An assortment of local politicians and community members gathered in the City Hall rotunda late last month to pay their respects at the 38th “Black April,” a ceremony to honor and remember the Vietnamese diaspora and fall of Saigon. By most respects, it was a solemn occasion that showed respect and solidarity.
And then the Mercury News had to go and ruin everything.
The Merc’s Internal Affairs column reported on Sunday that councilmembers Kansen Chu, Ash Kalra and Vice Mayor Madison Nguyen were in attendance. The Merc then noted that Nguyen is the first and only Vietnamese-American councilmember, as well as the “Little Saigon” controversy and a failed recall effort against Nguyen. Having mentioned the previous riff, the paper supplied the following vanilla quote:
“Many of the youth who helped organized the event are supporters of mine,” Nguyen told the paper, adding that a Vietnamese deputy police chief thanked her for coming.
The Vietnamese American Roundtable (VAR), which hosted the event, took issue with that statement. In a press release challenging the IA column, VAR included this shot across the bow:
“VAR wishes to clarify that it does not take any position supporting or endorsing Vice Mayor Madison Nguyen, or any candidate for public office. Vice Mayor Nguyen’s statement that ‘many of the youth who helped organized [sic] the event are supporters of mine’ is therefore counter to the VAR’s intention that the 38th Black April Commemoration and the efforts of its members are not used to advance any political agenda or campaign. The statement is also not accurate.”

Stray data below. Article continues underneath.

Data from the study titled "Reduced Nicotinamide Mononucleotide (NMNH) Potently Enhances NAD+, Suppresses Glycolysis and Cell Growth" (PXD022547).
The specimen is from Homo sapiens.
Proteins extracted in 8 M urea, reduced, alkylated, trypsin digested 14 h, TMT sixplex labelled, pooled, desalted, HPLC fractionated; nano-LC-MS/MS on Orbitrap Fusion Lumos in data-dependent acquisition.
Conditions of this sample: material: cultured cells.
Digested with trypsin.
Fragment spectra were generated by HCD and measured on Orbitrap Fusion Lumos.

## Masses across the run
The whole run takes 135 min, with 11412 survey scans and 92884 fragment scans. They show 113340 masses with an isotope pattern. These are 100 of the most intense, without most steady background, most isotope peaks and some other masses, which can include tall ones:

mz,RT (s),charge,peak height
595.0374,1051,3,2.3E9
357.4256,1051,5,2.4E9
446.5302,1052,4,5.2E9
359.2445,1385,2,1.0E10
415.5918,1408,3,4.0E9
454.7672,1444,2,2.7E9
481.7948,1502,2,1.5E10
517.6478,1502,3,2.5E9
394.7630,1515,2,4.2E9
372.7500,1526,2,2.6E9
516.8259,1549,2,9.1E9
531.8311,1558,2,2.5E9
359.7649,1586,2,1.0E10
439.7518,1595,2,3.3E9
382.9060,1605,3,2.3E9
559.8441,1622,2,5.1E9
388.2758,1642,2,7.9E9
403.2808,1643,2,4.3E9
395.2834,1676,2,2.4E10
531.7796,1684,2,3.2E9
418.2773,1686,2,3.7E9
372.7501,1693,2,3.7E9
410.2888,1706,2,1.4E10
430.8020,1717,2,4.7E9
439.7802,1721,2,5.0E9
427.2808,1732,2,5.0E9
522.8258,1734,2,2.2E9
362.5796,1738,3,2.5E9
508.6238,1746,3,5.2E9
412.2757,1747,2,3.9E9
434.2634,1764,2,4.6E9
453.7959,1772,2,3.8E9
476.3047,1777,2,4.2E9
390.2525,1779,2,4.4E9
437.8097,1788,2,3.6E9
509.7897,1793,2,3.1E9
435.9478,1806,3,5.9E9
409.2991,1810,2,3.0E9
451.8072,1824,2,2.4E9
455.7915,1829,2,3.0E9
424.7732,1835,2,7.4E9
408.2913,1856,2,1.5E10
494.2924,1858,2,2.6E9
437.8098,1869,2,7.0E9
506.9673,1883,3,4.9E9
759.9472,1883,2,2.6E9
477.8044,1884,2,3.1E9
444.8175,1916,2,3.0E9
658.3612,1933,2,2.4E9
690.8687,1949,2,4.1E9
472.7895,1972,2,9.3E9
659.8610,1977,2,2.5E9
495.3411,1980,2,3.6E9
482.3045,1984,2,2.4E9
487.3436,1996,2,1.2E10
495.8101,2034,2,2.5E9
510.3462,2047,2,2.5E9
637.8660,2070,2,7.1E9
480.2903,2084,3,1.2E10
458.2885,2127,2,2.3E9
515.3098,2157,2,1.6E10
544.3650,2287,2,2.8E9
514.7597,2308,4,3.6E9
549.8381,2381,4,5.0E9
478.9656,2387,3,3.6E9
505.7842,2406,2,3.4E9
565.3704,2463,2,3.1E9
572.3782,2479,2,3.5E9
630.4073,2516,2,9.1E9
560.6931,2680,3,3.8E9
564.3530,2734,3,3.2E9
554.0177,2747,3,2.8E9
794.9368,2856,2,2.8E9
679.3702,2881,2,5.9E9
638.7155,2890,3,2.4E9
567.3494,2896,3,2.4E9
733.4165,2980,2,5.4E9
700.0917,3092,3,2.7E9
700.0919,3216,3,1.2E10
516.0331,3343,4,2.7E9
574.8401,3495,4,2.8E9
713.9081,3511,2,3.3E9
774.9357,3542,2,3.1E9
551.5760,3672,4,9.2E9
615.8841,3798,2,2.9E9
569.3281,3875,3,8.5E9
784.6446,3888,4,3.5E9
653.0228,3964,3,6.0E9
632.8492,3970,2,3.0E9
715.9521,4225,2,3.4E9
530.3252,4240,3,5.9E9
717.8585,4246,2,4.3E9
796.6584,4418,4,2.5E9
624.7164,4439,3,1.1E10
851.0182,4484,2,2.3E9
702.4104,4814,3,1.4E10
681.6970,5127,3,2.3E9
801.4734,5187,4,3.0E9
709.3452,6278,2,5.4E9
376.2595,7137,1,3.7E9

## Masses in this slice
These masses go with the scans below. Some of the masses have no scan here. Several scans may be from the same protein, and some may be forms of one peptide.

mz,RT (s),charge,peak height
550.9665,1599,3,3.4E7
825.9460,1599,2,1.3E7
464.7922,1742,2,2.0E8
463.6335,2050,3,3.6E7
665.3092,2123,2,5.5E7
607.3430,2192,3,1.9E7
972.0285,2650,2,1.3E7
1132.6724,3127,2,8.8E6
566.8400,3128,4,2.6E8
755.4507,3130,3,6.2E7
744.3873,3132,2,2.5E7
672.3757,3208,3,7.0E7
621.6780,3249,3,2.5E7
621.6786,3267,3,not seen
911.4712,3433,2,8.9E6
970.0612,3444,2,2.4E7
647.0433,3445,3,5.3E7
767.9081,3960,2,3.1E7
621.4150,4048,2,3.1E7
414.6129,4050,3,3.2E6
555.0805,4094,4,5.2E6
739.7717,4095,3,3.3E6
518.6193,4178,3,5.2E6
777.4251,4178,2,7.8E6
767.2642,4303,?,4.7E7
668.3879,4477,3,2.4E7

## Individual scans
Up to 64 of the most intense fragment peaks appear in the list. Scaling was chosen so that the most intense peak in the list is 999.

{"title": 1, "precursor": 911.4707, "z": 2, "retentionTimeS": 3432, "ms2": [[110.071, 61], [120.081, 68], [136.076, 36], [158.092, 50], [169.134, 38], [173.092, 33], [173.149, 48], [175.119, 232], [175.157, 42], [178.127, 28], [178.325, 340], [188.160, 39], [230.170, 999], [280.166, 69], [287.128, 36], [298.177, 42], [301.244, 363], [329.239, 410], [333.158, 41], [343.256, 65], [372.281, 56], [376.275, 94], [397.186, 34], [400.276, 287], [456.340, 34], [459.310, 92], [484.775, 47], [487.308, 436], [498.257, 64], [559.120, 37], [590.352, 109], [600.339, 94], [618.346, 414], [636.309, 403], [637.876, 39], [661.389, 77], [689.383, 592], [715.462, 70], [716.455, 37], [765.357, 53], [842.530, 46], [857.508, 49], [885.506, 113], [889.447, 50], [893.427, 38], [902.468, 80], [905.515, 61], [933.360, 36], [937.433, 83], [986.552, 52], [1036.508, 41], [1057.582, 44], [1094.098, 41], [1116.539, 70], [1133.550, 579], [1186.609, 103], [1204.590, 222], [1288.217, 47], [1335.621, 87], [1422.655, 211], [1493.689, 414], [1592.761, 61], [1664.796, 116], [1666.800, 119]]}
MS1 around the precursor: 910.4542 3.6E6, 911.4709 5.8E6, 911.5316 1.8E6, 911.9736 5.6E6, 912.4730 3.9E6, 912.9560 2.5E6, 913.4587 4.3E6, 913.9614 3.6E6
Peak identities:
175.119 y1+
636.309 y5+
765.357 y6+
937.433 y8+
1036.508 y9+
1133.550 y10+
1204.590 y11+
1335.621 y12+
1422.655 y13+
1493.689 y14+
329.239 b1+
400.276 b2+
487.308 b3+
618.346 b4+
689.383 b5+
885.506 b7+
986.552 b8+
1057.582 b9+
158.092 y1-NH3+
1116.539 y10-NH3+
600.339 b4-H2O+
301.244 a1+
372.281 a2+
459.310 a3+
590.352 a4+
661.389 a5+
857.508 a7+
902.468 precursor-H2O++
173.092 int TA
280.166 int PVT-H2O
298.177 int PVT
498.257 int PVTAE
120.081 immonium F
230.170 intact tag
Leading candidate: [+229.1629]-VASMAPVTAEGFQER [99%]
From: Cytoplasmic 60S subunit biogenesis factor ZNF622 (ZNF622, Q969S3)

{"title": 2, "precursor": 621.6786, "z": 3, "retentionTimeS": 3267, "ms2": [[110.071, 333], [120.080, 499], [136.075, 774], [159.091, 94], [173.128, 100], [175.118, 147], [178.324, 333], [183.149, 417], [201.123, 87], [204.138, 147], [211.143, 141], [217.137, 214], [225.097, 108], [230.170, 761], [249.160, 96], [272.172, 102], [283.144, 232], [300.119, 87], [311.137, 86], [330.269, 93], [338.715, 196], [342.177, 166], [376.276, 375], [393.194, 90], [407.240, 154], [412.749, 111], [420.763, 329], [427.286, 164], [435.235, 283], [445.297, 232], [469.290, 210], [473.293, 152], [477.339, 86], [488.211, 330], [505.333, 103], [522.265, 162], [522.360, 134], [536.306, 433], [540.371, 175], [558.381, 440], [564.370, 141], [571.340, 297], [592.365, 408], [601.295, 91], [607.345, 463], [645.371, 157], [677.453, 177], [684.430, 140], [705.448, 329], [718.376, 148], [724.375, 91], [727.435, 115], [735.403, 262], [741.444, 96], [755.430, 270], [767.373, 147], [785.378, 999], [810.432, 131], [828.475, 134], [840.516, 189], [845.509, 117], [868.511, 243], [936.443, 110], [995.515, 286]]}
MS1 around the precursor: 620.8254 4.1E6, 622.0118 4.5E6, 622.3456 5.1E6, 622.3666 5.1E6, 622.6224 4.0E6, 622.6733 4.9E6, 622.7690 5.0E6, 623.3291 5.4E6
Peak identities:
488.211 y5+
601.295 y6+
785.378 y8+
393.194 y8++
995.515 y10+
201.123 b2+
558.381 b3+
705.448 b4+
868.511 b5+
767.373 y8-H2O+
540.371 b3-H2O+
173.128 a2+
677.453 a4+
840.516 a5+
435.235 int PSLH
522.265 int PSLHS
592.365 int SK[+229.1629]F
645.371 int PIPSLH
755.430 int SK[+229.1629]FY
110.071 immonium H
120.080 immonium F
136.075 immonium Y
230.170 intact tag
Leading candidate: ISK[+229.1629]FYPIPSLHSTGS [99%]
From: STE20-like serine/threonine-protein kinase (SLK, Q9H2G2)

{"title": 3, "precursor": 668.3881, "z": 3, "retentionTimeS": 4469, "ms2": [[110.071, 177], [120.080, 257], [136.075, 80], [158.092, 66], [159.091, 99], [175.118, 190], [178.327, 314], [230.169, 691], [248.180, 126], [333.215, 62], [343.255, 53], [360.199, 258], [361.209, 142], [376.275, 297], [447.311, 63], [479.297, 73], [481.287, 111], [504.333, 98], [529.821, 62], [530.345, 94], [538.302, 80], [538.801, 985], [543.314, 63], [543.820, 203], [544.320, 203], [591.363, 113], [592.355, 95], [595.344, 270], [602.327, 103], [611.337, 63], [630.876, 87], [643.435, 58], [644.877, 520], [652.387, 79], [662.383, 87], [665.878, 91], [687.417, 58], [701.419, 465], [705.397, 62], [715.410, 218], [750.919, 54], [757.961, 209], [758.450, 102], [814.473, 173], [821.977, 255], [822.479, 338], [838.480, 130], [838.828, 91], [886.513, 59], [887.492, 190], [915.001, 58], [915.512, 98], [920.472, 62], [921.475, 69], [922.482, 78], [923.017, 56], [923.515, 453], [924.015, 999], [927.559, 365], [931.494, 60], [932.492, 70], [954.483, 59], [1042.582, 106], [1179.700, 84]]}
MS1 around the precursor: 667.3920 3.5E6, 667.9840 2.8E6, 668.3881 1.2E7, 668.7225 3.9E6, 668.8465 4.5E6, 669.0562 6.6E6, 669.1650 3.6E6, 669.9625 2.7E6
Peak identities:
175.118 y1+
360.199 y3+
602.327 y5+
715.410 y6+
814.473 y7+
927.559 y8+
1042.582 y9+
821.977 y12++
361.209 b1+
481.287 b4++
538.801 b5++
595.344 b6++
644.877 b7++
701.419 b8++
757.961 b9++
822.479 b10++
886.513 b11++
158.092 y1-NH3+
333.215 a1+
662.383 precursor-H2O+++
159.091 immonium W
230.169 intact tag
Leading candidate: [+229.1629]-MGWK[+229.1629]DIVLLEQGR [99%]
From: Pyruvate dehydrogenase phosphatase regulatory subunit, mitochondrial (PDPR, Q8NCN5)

There you have it. After a seemingly innocuous quote from Nguyen, all that “can’t we all just get along” talk appears to have been thrown out the window.
Nguyen told San Jose Inside that she had to leave the event early and her comments were made by email to Merc reporter Peter Delevett after the event. So, is this a case of an isolated quote being taken out of context and blown out of proportion? Nguyen seemed to want to squash the whole thing.
“I want to commend members and volunteers of the Vietnamese American Roundtable for hosting the 38th Black April Commemoration at City Hall,” she wrote in an email to SJI. “As a former refugee, the event meant a lot to me. I am always grateful for those who made tremendous sacrifices during the Vietnam War so that the younger generation could enjoy the freedom that we have today.”
The VAR’s press release noted that the organization encourages members to give their individual opinions but not speak for VAR as a whole. The release added that VAR wanted to thank councilmembers Chu and Kalra for their “sponsorship, time and staff support in organizing this event,” but made no mention of county Supervisor Dave Cortese, who you’d be crazy to think was not in attendance.
It will be interesting to see if this PR dust-up in the Vietnamese community has any affect on the District 2 county supervisor race, which—for all intents and purposes—is a two-person contest between Teresa Alvarado and Cindy Chavez, both of whom also attended the event.
Nguyen endorsed Alvarado’s candidacy, and there is a belief in campaign circles that Nguyen’s ability to rally votes in the Vietnamese community for Alvarado could play a key role in the June 4 primary vote totals.